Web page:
But Marcus isn’t any ordinary incompetent pundit. She’s a lawyer, or at least graduated from Harvard Law School: I can’t determine whether she ever passed the bar examination or is licensed to practice. She never has practiced, since she entered journalism rather than law after getting her Harvard JD. It’s no excuse. She knows what the Supreme Court does; most Americans don’t. Why is she writing op-eds that falsely pretend that the Supreme Court “extends” protections over anyone or anything unless it deems that those protections are already guaranteed by law? Marcus “reasoned”…

The court’s 6-to-3 ruling Thursday blocking the Biden administration’s vaccine-or-test mandate is yet another example of the elite playing by one set of rules while applying a different standard to the masses — Boris Johnson-ism, but worse. In that case, the British prime minister partied away in defiance of rules imposed on lesser mortals. In this one, the justices declined to extend the same protections to others that they grant themselves.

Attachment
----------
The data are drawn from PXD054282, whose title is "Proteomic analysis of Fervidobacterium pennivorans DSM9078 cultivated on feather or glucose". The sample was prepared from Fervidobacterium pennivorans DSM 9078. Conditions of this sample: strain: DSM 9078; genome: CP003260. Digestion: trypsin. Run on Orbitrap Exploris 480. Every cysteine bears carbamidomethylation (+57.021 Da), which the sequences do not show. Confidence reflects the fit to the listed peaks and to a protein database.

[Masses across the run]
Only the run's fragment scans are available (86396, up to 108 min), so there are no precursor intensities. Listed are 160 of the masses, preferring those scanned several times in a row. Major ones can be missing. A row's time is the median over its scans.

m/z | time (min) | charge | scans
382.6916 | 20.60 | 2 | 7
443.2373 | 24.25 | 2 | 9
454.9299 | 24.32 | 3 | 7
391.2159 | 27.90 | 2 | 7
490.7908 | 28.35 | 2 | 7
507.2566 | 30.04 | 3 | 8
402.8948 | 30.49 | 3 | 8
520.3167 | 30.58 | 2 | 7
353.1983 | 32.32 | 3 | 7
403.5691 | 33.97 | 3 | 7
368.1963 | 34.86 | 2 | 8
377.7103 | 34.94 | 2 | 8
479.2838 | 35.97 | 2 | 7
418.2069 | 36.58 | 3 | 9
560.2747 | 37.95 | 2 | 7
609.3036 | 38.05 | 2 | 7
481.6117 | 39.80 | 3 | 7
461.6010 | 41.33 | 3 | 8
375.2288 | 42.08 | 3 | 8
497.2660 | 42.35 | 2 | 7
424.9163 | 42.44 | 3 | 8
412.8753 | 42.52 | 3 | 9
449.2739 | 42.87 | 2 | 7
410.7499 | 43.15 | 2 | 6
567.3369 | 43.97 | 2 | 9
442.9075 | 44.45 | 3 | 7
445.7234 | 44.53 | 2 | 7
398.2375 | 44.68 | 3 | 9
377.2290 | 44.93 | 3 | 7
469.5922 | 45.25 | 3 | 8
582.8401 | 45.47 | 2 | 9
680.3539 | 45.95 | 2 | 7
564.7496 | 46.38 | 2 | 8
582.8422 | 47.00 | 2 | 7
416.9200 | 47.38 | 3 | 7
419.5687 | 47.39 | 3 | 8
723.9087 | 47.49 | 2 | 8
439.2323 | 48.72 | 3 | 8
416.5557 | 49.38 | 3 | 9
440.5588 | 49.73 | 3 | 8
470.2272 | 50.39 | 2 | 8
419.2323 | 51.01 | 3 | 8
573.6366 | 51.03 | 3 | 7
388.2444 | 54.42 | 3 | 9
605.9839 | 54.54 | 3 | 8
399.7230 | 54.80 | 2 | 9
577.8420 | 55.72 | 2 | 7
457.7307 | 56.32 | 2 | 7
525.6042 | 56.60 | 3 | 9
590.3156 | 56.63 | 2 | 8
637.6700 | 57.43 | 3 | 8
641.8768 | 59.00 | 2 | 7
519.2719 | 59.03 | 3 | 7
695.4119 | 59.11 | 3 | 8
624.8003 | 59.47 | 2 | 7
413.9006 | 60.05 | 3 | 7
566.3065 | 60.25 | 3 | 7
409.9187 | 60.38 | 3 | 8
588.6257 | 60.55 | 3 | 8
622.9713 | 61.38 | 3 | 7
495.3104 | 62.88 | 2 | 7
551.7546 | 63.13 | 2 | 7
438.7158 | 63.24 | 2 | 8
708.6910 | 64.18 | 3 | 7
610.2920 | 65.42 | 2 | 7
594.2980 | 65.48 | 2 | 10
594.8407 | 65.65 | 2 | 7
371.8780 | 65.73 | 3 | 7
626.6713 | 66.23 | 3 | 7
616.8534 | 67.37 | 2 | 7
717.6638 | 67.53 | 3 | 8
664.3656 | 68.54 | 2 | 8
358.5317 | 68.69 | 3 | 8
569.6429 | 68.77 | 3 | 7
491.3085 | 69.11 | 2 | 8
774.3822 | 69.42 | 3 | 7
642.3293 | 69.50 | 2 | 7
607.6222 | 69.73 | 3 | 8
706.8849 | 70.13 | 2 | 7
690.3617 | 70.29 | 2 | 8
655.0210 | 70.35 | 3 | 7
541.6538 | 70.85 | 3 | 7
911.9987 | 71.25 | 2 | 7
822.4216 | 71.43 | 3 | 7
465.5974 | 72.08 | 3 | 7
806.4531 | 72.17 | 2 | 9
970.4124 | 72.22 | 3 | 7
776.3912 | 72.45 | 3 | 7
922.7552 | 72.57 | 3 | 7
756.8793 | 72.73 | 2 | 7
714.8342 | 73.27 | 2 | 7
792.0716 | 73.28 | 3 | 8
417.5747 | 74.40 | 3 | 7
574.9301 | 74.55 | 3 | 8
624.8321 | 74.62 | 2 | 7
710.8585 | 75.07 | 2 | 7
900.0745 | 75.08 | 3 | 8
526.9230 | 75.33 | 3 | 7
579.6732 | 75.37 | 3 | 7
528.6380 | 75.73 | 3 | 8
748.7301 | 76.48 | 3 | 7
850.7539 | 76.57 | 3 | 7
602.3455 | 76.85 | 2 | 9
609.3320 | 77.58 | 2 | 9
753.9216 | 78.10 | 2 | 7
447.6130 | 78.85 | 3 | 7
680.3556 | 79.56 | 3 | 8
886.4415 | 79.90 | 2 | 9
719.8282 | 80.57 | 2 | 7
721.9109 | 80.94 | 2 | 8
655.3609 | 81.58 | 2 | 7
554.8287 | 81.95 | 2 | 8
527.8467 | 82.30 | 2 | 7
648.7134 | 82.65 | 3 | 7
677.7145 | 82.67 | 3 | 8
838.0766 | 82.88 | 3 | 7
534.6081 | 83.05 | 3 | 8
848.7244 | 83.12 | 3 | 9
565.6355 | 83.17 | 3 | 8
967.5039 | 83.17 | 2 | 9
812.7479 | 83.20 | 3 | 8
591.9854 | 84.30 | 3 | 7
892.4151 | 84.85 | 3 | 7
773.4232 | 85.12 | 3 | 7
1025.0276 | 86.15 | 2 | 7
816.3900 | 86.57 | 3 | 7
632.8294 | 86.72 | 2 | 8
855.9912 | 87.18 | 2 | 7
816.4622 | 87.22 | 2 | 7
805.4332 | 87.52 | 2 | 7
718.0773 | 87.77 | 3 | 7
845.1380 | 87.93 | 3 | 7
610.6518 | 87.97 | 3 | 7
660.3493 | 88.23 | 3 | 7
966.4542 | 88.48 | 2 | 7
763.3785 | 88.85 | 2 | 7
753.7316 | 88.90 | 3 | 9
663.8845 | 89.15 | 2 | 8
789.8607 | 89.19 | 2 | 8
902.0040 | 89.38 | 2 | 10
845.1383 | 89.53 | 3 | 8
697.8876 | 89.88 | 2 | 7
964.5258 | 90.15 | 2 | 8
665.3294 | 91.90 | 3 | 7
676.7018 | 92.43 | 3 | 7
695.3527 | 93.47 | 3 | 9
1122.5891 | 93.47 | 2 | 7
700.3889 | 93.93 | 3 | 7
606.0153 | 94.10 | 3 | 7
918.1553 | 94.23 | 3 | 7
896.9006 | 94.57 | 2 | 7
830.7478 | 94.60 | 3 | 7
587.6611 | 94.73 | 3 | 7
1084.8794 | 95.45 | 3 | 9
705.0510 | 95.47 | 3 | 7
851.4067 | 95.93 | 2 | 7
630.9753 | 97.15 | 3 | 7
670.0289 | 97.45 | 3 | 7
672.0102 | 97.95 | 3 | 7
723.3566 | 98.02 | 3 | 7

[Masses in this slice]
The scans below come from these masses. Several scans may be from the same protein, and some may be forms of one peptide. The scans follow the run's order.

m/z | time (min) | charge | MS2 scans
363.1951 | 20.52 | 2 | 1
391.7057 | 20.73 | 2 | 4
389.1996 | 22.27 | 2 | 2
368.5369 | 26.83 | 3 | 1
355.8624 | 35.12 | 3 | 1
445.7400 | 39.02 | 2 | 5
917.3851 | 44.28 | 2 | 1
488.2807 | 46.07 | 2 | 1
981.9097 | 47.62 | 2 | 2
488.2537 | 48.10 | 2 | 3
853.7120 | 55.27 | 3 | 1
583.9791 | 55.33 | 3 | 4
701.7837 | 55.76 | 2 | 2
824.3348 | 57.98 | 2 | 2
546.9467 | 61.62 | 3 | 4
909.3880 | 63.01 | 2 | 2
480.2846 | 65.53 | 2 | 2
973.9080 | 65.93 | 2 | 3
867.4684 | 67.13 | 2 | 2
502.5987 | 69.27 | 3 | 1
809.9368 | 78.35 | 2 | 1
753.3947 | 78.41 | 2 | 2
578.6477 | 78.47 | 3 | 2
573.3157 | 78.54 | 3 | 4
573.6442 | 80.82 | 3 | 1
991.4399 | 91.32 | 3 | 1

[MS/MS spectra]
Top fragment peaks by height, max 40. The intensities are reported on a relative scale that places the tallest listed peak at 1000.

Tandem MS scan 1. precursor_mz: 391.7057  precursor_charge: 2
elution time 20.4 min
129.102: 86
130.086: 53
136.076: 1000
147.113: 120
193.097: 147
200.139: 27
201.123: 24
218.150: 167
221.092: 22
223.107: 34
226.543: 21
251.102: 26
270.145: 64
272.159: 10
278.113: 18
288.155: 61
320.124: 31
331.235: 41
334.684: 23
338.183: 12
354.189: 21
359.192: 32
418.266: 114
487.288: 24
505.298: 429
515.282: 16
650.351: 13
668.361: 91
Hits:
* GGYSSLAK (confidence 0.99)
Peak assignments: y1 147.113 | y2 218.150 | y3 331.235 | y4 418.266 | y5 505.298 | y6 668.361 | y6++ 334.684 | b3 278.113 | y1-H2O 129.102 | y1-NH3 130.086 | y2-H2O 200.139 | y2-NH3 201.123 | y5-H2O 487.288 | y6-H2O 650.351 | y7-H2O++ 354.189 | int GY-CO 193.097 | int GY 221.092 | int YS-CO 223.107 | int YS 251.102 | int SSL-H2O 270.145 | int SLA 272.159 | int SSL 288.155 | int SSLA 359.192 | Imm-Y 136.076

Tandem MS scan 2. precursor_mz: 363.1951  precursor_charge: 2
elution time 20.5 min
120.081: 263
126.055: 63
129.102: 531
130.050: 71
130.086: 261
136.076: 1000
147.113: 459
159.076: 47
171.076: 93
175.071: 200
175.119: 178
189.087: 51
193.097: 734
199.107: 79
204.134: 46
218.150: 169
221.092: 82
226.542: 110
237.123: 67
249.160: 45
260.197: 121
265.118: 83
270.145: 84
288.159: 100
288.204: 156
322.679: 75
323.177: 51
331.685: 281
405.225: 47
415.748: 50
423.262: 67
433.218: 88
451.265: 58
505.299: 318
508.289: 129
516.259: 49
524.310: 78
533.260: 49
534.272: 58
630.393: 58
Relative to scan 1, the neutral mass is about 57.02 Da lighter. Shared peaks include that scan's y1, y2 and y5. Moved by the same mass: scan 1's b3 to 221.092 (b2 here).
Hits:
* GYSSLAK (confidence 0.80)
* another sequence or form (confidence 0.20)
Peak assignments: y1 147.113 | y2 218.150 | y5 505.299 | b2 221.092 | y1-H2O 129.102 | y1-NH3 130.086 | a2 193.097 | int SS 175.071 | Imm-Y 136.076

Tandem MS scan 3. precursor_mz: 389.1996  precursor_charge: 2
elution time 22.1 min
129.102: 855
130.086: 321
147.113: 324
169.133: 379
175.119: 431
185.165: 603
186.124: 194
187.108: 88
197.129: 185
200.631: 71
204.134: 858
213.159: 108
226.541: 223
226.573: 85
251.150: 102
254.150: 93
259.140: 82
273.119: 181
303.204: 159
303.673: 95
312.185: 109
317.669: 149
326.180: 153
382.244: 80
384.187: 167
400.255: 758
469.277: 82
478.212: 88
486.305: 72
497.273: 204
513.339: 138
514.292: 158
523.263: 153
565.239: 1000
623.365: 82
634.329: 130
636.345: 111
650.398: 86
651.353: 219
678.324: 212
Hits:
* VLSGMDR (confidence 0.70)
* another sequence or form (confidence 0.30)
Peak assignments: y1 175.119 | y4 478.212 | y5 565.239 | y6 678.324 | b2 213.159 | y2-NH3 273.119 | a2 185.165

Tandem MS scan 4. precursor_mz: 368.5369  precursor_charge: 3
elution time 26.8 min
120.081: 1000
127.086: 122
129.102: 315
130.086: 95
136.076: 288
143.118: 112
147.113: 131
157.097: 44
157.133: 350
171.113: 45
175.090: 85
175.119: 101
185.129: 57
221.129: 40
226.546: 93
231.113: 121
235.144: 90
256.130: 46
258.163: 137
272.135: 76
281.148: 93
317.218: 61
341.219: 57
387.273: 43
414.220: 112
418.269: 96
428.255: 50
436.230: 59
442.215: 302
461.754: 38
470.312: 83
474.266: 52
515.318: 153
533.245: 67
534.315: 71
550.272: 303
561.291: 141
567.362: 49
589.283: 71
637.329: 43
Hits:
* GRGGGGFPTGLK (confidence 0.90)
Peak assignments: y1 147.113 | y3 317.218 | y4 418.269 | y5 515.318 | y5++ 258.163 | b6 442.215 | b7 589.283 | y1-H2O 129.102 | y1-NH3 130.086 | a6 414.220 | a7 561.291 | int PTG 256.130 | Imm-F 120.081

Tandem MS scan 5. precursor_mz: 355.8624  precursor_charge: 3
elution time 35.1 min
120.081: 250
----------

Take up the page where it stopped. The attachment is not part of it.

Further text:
Not only are lawyers trained to make better analogies than that, opinion writers are supposed to be able to make better analogies than that no mater what their background and training. If they can’t then they shouldn’t get published. Boris Johnson violated a directive that his government issued for the rest of the population. The Supreme Court hasn’t done anything like that. If has forbidden a government agency from abusing its power by forcing businesses to do what is beyond the agency’s authority to require. No government agency could require participants in a workplace to wear business attire, and SCOTUS would end any attempt to do so, but it wouldn’t be “the elite playing by one set of rules while applying a different standard to the masses” for the Court to continue to enforce its own dress code, by its own choice.